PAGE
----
Against this backdrop, at re:Invent AWS will continue to tout its customer focus, scale efficiencies, sustained technology investments, and long-term approach to winning. Additionally, we’ll get a peek at “AWS 2.1,” we think will focus on three themes:

  • AI, ML, DL, and more AI. The artificial intelligence (AI) acronyms will be let loose at re:Invent this year. Machine learning (ML), deep learning (DL) and other related technologies will be featured in infrastructure, tools, application, and service forms. Our expectation is that three of the more exciting introductions will be ML for service management, which may be extended into a set of hybrid cloud capabilities, an AI workbench capable of supporting an entire AI-based application lifecycle, and specialty AI clouds for specific industries that are indicating a proclivity for AI adoption.

  • Building out the ecosystem – and attracting heritage enterprise apps. AWS has been touting migration services (AWS SMS, or Server Migration Service) to attract legacy workloads, with some success (e.g., VMware). But our research indicates that the high-value apps that are the basis for most operations are staying put. Why? Because while data and apps can be moved, moving database managers is a very risky proposition with little payback. Moreover, AWS wants to expand and extend its ecosystem by attracting the old guards of the application world. How to harvest two birds with one stone? By strengthening relationships with software companies like SAP. We expect a lot of AWS/ISV selfies to emerge from re:Invent this year. Any ISV whose name doesn’t begin with “O” is a candidate.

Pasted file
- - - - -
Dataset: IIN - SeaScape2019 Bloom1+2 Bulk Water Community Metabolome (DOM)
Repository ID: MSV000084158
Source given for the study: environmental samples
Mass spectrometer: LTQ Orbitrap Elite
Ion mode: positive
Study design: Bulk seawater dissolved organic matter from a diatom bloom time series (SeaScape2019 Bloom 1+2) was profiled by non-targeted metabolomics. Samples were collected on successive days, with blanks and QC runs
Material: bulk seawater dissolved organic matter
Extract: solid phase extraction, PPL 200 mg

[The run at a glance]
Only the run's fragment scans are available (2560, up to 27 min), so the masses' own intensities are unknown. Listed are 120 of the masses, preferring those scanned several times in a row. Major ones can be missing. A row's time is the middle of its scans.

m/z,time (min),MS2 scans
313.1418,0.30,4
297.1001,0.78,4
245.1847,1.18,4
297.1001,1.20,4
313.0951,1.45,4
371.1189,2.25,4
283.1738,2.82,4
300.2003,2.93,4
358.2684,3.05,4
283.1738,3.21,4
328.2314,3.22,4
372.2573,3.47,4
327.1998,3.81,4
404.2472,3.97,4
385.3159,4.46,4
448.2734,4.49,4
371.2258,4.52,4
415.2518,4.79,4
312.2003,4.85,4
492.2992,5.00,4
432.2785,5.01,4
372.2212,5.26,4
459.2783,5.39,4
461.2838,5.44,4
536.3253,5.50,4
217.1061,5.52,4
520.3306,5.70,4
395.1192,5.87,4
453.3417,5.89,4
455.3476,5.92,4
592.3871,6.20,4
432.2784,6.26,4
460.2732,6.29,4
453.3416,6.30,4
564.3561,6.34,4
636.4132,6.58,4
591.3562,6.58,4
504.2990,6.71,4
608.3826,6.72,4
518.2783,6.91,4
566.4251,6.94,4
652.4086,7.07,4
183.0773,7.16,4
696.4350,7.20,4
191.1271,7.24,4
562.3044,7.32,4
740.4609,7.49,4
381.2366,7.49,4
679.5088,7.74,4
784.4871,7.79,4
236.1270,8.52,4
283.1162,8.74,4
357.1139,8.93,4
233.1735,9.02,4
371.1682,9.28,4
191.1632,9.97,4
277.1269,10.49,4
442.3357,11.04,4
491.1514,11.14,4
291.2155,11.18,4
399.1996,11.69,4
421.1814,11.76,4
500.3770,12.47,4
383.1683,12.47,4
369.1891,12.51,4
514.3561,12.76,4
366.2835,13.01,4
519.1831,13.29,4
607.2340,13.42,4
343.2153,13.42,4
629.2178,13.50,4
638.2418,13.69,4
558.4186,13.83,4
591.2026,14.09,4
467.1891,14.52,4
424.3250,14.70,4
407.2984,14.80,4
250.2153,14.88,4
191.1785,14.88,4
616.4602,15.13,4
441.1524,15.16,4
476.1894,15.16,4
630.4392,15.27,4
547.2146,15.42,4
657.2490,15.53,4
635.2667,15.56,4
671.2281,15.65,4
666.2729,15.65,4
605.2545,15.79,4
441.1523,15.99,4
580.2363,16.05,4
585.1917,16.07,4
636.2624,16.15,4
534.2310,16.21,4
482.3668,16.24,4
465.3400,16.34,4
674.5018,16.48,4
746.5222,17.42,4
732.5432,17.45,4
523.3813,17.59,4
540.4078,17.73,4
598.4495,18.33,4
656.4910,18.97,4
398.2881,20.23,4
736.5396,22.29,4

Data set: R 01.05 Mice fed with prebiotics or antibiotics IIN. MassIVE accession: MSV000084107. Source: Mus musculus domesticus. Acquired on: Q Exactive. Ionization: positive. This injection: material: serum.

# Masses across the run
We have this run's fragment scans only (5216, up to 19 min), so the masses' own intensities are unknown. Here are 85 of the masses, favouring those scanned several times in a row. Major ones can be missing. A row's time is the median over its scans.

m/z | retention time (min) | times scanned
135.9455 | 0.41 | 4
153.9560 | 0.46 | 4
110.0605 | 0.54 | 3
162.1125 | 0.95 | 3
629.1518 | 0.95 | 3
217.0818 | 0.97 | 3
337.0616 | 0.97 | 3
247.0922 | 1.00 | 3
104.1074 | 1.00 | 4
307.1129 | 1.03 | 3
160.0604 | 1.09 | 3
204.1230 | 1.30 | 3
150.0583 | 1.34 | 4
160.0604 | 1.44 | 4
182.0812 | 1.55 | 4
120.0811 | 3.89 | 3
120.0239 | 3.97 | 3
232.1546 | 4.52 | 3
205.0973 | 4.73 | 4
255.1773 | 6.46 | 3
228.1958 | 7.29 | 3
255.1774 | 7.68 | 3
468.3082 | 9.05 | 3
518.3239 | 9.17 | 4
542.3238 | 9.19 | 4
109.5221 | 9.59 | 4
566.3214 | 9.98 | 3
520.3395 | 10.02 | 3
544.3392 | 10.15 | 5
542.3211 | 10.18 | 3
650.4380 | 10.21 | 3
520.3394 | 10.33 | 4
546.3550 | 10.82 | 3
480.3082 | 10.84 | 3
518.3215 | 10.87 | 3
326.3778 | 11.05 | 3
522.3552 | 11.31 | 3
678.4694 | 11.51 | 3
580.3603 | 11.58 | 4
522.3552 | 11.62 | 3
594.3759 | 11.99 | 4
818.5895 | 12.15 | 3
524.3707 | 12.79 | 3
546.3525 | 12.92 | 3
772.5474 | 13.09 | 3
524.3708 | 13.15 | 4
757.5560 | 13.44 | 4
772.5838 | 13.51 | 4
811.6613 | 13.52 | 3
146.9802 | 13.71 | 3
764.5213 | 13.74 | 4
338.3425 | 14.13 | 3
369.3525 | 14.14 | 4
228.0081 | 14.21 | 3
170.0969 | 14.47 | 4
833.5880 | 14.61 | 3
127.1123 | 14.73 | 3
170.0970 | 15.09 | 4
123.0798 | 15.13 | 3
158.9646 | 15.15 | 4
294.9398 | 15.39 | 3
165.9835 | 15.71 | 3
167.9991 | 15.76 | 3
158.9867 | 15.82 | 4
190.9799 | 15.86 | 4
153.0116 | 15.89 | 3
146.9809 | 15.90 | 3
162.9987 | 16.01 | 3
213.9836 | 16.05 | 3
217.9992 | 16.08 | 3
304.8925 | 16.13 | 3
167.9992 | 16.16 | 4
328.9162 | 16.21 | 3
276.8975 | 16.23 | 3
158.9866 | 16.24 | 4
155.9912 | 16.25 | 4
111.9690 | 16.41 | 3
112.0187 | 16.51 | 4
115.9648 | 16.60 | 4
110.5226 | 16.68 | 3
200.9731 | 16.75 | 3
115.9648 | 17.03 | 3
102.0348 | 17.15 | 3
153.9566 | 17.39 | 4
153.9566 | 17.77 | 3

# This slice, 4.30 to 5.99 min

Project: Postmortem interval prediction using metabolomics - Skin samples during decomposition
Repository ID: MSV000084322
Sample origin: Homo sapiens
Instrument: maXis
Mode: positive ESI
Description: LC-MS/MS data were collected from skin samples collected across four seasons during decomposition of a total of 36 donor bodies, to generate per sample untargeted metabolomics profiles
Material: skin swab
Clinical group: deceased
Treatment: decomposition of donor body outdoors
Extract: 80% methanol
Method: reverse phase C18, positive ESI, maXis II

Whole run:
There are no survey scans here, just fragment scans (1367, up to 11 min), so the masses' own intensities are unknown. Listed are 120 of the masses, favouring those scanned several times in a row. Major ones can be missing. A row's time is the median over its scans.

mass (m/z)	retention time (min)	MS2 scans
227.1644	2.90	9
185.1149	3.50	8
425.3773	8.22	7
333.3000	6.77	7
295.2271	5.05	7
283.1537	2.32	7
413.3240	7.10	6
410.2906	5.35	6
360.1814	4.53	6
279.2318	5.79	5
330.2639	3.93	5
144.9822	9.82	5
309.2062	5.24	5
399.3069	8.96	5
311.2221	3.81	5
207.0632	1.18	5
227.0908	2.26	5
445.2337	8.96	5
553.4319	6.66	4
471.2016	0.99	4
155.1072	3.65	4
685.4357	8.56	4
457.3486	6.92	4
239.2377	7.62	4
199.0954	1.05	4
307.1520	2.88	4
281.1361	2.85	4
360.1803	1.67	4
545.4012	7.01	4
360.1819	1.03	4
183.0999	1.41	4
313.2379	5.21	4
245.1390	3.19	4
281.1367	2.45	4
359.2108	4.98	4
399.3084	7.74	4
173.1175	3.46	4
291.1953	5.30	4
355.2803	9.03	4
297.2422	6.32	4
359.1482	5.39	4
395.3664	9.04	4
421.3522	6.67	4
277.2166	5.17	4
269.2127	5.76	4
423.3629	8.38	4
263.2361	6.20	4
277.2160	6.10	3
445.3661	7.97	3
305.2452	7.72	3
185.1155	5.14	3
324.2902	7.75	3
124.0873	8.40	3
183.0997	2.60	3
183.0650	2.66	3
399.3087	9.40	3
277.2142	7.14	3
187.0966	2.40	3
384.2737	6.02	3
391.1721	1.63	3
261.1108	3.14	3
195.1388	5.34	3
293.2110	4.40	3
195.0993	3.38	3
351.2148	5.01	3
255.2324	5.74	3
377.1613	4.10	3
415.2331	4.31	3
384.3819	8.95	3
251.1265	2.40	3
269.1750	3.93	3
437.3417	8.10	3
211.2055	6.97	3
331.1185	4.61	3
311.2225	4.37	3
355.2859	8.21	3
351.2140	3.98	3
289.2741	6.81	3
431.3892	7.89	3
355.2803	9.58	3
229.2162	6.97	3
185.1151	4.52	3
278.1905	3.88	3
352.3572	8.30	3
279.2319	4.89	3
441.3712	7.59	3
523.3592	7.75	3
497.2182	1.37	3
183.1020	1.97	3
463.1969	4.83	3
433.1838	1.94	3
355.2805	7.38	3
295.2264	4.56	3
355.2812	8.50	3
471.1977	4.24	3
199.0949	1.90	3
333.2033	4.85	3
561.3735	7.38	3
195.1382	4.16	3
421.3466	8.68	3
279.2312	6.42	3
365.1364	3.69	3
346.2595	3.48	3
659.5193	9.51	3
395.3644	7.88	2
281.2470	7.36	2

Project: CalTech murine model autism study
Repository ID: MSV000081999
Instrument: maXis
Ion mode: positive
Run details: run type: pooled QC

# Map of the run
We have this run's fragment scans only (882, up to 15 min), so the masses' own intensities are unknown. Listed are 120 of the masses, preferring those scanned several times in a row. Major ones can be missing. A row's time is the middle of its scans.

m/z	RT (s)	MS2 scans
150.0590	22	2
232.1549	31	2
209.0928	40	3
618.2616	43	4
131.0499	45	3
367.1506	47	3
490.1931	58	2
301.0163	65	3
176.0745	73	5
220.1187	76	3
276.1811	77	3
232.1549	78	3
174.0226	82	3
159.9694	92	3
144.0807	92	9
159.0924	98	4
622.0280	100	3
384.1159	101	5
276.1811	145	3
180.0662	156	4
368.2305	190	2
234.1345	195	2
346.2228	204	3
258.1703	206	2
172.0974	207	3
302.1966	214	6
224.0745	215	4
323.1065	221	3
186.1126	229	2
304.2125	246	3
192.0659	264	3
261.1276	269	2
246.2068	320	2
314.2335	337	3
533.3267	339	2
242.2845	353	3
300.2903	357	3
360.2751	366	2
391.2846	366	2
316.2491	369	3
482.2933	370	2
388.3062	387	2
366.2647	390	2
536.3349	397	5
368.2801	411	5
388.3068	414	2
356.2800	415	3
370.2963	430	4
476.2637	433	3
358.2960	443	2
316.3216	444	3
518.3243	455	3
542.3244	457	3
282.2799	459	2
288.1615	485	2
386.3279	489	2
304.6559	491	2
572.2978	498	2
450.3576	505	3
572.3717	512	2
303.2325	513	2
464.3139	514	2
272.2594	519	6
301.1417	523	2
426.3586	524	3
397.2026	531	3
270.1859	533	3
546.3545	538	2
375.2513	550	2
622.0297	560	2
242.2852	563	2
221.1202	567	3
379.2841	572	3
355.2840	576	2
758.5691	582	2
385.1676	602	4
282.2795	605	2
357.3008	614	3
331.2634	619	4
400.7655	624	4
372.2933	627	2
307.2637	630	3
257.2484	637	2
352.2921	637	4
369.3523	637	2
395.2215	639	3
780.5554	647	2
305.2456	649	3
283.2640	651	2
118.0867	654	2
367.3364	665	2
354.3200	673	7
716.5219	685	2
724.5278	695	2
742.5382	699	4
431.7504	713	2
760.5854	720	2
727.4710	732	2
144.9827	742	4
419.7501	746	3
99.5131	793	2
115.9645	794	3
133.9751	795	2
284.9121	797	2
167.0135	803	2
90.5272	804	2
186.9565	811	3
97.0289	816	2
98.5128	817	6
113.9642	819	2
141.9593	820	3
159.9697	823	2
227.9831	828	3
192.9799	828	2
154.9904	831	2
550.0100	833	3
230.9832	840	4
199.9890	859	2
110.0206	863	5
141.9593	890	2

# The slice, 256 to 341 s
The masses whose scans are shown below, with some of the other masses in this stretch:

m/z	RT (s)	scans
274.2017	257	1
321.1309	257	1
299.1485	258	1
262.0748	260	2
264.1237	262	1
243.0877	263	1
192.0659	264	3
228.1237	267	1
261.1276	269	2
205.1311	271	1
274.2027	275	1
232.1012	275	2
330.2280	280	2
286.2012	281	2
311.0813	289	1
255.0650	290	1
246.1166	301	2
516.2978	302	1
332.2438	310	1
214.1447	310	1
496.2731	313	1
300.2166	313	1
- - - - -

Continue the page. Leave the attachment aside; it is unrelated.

• Trumpeting a slightly “duller” edge. Edge computing is where the real and digital worlds intersect. It’s the locus for much of the change in business. The edge, however, is not a single use case. The more you look at the edge, the more varied the computing needs appear. All are shaped by a few common features, though, like latency, bandwidth costs, regulations regarding data use, and intellectual property governance. Additionally, technology requirements differ greatly depending on the characteristics of the user: machines, devices, and people each operate in different roles, at different speeds, and under different degrees of control. While we continue to believe that AWS is likely to deliver a cloud “appliance” capable of extending its services anywhere and anytime, at this re:Invent we expect to see it focus on serving “less sharp” edge requirements. Look for AWS to introduce a range of new services to fill out an edge portfolio that already includes Lambda and Greengrass, but still presumes a degree of centralized control over everything.
  • Action Items.

  • AWS customers and prospects should leave AWS re:Invent more comfortable that that their business can get what they need from AWS’s approach to multi-cloud.

  • Current and potential ecosystem partners should focus on how they’ll sustain their value proposition as AWS expands.

  • Everyone should leave with a clear understanding of the strengths and limits of AWS’s approach to the edge.